And out the other end of the tenure process, Kat on a Wire discusses getting tenure -- what it didn't mean to her and what doing a sabbatical did. We also enjoyed her tie-in to talking about "What Not to Wear."
Jenny F Scientist comments on the conflict between personal and professional, personal demands and systemic, structural issues. In her first post Not All Choices Were Created Equal, she does a really nice analysis of how power and policies effect our choices as women. Her conclusion is a powerful one: "We choose, but we cannot choose willingly, freely, if our alternatives are constrained by our gender." Her second post, Continued Disturbance About Motherhood, Price Of brings the more general argument home to academia and to her own life and dealing with the lack of compatibility for women faculty of children and academic success.
At Women in Science, Peggy shares remarks and observations from Melissa Franklin, and early female physicist on the s…l…o…w transition towards women being unquestioned members of the science professions. (Spoiler: We still have a way to go: “What hasn’t changed is the fact that many men think that women aren’t the smartest,” Franklin said. “It’s just a belief they hold without having thought about it much.”)
And Zuska writes a great post about the transition her blog has taken and how hard it can be always to be thinking about Gender Stuff. We are printing out the following paragraph from her post and putting it up on the wall here at FairerScience.org:
It's times like these that I think: thank you, sweet Jesus, for making me white and straight, for having me raised in a christian family. At least there are times of the day when my privilege makes me forget about racism and homophobia and religious discrimination, and a whole host of other isms I'm not even thinking of right now. Because sometimes I am just sick to death of thinking about gender, and I can't seem to unknow that perspective on the world anymore. I can still slip out of the others if I'm not careful, which, I must admit, is restful at times. That's what's so very, very cozy about privilege. It's not disturbing at all, if no one (including yourself) forces you to think about it.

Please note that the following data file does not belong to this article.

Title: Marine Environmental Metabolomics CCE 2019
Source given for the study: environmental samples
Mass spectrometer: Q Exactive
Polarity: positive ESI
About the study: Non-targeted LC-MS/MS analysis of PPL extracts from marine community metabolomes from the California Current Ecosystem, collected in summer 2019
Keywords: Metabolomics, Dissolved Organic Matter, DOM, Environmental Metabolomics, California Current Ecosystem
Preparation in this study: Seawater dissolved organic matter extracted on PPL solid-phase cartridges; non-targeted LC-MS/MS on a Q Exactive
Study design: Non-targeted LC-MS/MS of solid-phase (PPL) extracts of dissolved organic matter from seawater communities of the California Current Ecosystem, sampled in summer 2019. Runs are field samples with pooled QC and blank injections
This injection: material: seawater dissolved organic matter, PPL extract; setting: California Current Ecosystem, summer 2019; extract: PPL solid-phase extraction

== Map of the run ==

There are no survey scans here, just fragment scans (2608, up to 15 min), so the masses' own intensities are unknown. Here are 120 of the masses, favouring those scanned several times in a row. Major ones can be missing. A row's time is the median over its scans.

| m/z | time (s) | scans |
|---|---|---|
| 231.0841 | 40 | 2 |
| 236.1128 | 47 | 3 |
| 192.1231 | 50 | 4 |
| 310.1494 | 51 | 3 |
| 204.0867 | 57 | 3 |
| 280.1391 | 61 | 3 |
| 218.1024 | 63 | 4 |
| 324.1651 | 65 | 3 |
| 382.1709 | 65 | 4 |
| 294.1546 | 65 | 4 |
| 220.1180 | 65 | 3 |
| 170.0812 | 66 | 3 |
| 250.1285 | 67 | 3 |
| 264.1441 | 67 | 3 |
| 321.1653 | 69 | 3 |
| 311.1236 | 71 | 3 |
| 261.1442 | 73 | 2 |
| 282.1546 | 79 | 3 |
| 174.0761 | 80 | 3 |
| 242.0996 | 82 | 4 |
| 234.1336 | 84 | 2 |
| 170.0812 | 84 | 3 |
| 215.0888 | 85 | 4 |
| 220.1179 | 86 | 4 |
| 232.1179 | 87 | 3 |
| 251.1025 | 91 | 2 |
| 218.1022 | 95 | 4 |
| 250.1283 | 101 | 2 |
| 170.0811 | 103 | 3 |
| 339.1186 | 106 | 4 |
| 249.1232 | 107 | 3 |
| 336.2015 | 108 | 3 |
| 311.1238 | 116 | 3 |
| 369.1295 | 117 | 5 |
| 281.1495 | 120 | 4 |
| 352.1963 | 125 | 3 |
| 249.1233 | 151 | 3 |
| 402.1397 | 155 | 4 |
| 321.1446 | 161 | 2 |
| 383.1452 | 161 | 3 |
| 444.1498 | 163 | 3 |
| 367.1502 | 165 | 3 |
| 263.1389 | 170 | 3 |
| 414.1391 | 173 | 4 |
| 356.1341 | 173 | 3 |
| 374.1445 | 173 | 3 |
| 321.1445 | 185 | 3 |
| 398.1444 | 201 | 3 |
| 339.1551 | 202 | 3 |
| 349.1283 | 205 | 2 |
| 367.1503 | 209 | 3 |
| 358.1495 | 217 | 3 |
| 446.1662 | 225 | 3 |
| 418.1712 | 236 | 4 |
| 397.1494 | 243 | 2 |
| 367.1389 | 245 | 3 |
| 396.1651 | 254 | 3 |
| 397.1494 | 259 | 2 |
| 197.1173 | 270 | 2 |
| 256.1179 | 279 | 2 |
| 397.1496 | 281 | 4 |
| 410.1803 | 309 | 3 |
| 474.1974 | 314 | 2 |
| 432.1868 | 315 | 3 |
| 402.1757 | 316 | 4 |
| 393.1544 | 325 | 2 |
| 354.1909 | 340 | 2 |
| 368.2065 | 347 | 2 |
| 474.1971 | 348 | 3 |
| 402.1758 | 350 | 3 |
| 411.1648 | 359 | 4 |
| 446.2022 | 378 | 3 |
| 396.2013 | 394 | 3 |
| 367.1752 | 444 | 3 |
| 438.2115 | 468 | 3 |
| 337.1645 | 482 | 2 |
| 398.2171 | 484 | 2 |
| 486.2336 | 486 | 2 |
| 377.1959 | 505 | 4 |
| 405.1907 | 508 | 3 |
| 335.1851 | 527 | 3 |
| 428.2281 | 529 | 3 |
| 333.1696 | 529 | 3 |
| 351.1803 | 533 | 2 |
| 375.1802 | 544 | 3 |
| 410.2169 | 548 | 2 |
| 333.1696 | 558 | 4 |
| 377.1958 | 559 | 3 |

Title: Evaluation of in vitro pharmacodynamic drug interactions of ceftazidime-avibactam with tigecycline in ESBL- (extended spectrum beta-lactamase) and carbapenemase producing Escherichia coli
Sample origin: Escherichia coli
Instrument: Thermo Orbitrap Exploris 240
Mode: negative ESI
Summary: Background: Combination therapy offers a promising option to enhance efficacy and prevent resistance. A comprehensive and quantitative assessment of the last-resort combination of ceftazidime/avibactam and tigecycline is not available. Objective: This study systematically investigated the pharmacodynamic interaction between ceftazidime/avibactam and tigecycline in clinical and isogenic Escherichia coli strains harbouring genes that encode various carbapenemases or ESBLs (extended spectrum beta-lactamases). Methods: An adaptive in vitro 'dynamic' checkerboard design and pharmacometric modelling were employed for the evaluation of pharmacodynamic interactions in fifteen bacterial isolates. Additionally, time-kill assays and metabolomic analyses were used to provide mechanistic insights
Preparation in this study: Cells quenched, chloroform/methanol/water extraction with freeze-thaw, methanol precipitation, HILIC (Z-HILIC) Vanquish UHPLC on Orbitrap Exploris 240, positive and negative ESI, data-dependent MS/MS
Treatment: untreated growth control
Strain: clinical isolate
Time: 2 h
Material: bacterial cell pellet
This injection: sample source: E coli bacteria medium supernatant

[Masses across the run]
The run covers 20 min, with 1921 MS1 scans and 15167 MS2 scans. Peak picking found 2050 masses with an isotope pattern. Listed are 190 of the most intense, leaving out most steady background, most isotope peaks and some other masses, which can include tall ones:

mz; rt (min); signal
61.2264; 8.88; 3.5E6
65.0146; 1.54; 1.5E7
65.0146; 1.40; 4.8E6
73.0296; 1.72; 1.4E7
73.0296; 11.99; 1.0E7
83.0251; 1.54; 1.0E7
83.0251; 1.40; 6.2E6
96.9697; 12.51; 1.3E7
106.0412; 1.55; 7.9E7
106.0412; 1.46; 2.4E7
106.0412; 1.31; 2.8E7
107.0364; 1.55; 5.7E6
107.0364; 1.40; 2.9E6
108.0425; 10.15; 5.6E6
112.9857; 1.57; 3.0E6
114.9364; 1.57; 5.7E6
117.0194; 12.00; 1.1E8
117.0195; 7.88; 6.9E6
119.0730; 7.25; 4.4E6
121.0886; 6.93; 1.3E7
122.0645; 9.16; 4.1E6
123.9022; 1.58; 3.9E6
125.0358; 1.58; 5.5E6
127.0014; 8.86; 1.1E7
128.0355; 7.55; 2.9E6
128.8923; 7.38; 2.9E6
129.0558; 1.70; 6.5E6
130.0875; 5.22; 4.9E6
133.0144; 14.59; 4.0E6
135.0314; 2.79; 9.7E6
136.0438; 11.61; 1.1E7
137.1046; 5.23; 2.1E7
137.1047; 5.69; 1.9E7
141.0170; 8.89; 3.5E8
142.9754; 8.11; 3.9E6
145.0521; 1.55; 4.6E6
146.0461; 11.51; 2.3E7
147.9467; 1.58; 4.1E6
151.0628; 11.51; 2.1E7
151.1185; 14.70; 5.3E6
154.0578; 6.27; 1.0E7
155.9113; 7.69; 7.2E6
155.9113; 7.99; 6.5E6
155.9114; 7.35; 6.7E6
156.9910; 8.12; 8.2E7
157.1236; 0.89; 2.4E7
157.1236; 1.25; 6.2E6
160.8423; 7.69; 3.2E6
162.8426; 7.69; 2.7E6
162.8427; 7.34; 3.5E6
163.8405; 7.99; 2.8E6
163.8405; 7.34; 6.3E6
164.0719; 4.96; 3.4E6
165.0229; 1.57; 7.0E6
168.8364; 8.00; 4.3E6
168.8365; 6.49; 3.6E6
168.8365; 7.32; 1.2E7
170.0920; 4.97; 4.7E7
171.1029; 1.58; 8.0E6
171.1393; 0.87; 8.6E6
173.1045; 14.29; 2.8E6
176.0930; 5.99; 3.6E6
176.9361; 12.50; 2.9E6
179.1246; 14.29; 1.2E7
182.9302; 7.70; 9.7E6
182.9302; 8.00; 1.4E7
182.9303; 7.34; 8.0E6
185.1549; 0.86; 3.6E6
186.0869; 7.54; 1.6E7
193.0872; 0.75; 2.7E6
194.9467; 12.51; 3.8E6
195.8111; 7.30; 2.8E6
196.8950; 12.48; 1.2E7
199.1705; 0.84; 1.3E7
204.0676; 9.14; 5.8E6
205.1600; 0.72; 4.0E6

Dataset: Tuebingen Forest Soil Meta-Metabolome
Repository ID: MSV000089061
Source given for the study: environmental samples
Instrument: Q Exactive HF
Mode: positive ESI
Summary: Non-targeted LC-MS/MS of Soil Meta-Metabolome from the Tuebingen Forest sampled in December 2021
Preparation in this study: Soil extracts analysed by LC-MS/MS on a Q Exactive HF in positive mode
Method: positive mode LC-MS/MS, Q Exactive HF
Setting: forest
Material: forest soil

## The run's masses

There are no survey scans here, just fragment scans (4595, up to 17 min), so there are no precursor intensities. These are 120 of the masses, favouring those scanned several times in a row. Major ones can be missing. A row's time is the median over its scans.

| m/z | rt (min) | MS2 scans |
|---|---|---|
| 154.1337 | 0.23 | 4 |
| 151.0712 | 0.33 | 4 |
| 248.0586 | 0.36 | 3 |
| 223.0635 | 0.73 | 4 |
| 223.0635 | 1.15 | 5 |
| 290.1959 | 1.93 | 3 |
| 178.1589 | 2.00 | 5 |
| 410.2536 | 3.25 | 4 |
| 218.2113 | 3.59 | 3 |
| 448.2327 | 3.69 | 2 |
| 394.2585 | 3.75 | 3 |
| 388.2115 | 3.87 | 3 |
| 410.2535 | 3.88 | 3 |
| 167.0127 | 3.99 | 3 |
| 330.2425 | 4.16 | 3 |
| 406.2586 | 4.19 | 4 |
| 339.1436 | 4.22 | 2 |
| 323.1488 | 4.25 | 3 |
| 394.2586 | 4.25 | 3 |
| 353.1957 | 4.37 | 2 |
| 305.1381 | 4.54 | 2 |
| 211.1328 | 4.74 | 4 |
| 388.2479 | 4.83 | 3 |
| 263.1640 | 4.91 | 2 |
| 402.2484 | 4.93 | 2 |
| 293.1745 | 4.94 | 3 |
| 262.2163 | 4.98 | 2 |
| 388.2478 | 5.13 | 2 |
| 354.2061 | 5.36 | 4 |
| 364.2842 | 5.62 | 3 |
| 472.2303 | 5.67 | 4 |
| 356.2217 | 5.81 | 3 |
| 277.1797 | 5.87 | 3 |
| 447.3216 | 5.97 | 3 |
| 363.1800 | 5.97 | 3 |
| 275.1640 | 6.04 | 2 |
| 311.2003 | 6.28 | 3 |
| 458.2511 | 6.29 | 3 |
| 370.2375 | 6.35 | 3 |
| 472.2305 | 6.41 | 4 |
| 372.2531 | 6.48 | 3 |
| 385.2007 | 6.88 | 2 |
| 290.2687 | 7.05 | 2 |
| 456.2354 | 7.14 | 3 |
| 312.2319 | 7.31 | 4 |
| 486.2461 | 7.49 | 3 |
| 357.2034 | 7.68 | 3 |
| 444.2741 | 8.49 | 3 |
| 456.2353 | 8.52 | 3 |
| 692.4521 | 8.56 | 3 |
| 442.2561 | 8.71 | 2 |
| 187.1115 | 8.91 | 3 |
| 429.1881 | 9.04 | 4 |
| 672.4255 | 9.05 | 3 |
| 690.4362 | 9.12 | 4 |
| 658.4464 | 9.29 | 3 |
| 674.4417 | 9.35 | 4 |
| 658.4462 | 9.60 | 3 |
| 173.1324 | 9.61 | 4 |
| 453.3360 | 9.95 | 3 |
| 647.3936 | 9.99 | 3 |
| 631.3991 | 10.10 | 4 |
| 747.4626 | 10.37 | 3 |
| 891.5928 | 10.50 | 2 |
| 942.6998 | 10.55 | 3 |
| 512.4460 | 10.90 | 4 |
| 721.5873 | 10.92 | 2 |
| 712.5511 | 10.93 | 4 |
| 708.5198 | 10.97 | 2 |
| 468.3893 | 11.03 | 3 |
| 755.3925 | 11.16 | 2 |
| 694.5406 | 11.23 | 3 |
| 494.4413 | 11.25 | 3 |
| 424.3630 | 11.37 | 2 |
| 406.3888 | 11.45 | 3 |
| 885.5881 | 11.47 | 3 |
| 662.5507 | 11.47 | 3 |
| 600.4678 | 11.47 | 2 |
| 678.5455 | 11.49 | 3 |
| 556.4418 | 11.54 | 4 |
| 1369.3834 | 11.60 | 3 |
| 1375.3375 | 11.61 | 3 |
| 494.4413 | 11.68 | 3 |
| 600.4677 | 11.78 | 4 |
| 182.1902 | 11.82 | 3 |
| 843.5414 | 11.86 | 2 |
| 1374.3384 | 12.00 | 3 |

And for the most painful transition of all; Science woman writes about the suicide of Elizabeth Sultzman and what it might mean. "I am left wondering whether the life she led was "worth it" while it lasted. I am left wondering whether there is something wrong with "the system" that puts so much pressure on individuals to constantly perform. I am left wondering about the expectations that we have for our selves - to succeed at so many endeavors simultaneously. I am left wondering about the extra burden we carry as women - primary caregivers facing an unequal playing field at work - and the chronic pressure that adds to our loads."
It shouldn't have to be this hard, so we're glad to have opportunities help each other through the hard times when they come along and celebrate the good stuff, too.